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High Profile Trial Begins In $67M Insider Trading Case, Part 2

This is the second post covering an ongoing trial that accuses two financial professionals of using insider information to illegally earn $67 million in profits. The last post briefly explained insider trading charges and this one will look at the use of wiretap devices in large fraud cases.

Like many federal criminal cases in which prosecutors have access to enormous investigative resources, this trial involves evidence from a wiretap. While the Constitution puts strong limits on when and how police and other investigators can use technology to eavesdrop on citizens, the law does allow this kind of evidence.

In a relatively common move, authorities convinced another co-conspirator to cooperate with their investigation. This co-conspirator allowed the FBI to install a wiretap on his phone to listen in on a conversation with another one of the defendants.

During the conversation, the FBI heard the two men discuss how they could claim that the insider trades were actually the result of research. The other participant ended the call by warning the cooperative co-conspirator about the risk of wiretaps. However, it was too late and the government plans to use this evidence in its case.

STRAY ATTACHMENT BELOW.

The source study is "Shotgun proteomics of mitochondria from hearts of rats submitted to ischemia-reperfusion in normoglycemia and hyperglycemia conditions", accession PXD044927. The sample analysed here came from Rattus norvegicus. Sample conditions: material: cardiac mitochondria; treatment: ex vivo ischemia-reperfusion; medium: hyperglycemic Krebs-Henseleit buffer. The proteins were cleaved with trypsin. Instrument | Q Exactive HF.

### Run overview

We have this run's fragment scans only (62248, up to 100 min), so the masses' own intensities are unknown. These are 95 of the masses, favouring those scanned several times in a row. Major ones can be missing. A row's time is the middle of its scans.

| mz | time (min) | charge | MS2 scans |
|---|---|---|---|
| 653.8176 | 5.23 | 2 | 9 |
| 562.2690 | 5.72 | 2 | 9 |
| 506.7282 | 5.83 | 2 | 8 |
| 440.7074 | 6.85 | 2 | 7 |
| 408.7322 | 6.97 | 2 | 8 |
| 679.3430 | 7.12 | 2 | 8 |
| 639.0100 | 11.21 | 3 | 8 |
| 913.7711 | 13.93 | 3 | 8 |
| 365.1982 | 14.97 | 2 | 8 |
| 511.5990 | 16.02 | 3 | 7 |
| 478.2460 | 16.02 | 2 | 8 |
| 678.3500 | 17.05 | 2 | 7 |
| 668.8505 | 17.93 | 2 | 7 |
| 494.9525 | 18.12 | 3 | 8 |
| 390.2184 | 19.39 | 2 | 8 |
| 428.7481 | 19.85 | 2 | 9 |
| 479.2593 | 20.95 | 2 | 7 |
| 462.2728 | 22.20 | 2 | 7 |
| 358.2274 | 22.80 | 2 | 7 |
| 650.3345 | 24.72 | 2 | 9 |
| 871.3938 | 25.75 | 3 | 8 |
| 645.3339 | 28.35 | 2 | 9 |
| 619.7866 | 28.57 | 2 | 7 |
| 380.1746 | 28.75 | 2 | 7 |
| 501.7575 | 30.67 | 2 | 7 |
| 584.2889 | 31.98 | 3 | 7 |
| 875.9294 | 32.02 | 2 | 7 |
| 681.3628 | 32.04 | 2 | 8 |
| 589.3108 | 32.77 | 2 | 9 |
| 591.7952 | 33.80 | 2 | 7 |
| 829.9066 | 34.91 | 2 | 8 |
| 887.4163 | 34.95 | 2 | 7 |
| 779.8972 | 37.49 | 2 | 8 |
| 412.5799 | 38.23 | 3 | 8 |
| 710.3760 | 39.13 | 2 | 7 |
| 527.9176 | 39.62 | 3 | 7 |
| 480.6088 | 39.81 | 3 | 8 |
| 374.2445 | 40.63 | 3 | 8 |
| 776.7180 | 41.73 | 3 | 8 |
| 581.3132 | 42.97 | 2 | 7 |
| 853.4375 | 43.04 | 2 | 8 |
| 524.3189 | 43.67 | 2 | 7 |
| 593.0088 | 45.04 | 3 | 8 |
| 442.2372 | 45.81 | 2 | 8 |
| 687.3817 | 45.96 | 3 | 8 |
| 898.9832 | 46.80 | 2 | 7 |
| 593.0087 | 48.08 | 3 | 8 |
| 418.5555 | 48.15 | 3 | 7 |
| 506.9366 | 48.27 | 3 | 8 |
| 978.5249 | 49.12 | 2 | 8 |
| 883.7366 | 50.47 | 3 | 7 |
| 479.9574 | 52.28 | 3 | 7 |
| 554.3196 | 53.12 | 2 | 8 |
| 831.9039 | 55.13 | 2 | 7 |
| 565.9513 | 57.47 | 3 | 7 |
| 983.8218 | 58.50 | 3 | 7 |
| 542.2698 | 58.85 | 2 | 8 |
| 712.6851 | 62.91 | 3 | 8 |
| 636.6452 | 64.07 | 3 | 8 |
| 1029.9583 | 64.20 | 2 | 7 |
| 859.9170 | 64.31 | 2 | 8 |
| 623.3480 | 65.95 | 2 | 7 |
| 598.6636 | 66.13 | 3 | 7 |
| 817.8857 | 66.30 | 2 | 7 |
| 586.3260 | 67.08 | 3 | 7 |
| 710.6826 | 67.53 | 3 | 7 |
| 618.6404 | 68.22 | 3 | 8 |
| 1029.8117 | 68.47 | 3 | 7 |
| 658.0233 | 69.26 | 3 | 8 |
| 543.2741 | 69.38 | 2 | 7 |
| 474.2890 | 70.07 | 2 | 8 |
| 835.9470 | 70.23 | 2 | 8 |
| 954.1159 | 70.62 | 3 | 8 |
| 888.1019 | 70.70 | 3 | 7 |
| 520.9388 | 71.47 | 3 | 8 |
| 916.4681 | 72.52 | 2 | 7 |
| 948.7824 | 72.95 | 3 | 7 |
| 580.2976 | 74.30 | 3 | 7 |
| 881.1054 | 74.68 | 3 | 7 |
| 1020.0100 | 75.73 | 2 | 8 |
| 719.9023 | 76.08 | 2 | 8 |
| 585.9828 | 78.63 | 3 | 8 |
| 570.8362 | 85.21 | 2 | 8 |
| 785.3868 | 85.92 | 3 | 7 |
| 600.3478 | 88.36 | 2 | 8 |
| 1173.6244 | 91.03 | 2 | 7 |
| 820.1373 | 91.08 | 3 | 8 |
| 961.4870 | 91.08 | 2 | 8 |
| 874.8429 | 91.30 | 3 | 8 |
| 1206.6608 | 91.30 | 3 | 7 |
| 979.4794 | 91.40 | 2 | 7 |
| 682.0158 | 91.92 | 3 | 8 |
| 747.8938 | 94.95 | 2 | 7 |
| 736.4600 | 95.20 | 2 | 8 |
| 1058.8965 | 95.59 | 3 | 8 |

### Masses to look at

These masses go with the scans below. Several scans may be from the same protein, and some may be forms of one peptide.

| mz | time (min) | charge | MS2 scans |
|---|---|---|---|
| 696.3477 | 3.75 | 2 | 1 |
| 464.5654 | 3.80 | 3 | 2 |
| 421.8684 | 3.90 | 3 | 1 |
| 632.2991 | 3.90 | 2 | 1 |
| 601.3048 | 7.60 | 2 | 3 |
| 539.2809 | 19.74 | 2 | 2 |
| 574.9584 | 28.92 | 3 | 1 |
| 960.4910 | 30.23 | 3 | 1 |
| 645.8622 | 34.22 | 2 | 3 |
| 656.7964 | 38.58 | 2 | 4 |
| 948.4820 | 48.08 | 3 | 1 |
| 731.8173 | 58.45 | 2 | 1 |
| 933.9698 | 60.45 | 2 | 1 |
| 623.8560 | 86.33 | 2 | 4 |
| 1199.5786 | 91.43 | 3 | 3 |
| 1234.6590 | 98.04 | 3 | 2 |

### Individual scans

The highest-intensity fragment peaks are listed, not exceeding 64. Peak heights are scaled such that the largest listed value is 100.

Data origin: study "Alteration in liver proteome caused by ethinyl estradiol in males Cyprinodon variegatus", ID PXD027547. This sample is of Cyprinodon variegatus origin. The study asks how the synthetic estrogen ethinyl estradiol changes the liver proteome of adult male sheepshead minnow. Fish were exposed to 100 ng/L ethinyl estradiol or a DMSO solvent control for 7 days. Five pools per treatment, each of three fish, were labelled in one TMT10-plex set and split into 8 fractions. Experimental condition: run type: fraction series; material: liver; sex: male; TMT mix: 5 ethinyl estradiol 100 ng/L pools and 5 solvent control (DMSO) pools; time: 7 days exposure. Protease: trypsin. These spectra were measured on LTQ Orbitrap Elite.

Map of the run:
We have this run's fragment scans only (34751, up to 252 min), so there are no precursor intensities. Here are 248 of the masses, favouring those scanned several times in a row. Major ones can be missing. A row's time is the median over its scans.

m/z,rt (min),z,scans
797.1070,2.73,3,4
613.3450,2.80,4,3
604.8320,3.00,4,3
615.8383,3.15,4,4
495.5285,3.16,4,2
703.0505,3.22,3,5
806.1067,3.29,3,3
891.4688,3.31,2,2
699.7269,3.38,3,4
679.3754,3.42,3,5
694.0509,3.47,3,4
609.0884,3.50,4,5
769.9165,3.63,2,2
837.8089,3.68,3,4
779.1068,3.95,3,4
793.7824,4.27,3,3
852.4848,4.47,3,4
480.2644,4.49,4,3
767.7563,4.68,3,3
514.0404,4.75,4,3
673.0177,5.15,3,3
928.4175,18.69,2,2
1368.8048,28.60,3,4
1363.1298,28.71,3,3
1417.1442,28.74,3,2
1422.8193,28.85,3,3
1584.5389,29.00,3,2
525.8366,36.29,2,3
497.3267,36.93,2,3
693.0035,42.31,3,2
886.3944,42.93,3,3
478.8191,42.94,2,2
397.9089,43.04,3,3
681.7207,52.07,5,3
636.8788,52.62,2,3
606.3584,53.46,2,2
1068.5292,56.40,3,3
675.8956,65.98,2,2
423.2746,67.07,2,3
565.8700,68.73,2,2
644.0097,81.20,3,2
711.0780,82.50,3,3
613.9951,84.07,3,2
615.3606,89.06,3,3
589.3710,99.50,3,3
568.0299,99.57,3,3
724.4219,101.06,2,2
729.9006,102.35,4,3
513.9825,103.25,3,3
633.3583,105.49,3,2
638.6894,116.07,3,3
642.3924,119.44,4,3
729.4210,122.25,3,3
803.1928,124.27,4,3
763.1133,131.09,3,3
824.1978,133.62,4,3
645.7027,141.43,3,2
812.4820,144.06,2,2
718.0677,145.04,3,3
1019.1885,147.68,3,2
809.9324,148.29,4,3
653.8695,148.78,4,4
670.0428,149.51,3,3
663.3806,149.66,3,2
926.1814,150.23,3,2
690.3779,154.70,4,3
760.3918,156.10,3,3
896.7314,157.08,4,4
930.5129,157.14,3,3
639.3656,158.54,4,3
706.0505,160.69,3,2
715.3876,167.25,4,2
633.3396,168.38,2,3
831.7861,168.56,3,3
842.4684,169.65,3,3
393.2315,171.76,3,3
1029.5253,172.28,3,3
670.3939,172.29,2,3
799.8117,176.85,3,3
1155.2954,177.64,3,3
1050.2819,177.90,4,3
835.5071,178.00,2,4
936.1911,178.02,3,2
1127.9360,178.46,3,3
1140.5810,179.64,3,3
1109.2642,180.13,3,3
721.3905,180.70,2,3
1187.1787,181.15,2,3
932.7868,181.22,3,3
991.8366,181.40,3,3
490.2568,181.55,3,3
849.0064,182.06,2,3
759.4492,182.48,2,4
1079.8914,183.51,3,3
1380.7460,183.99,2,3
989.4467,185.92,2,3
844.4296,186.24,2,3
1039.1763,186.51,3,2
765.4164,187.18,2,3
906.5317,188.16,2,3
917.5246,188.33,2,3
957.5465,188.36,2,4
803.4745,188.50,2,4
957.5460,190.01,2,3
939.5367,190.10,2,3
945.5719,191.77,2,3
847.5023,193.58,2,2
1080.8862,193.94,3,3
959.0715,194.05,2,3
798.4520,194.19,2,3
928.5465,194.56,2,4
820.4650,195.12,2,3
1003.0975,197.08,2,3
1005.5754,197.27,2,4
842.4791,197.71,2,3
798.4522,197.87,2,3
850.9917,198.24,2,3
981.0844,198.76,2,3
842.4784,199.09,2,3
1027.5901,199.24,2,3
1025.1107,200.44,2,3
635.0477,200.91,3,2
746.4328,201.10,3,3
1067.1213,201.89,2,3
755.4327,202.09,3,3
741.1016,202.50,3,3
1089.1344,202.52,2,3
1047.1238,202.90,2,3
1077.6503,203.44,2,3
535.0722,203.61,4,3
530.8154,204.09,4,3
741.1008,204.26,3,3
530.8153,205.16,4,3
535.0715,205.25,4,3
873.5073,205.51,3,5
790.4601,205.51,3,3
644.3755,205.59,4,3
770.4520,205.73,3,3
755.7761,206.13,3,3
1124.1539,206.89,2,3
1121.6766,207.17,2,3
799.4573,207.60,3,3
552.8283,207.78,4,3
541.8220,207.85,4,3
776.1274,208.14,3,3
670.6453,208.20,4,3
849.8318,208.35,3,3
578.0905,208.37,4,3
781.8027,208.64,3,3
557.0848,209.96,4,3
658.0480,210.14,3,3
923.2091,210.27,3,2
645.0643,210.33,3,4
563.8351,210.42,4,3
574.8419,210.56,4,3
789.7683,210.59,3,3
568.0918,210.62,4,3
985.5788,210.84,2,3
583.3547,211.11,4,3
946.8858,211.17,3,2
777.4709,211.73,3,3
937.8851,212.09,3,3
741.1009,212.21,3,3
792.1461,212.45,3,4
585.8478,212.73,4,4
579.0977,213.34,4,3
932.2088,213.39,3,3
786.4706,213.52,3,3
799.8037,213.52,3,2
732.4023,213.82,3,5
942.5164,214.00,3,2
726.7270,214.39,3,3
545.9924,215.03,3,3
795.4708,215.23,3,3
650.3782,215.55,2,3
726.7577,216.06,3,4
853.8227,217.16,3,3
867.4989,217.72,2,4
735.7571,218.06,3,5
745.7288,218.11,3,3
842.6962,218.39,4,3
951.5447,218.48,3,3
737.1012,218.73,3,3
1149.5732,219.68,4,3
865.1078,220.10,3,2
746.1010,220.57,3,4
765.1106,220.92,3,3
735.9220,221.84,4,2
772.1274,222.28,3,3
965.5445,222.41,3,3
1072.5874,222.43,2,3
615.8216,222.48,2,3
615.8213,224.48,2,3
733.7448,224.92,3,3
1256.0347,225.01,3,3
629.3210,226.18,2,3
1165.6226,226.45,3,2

The law does impose some limits on when police can resort to wiretaps. In general, investigators must show "probable cause" that establishes a reason to think that a certain kind of crime likely took place. These crimes include some types of fraud like insider trading. Even if a court approves a wiretap, it can only occur for a limited amount of time - just enough to get the evidence police need.

Authorities might have more room to use other, less intrusive forms of technology. For example, some devices allow police to track the numbers that communicate with a phone without actually "listening in."

When a wiretap is involved in an investigation, it often yields important evidence for the government. This means that an effective defense strategy needs to examine every possible way in which a wiretap could be illegal or even unconstitutional.

Source: Bloomberg Businessweek, "Hedge Fund Co-Founder Faces Jury as FBI Raids Yield Trial," Patricia Hurtado, Nov. 7, 2012 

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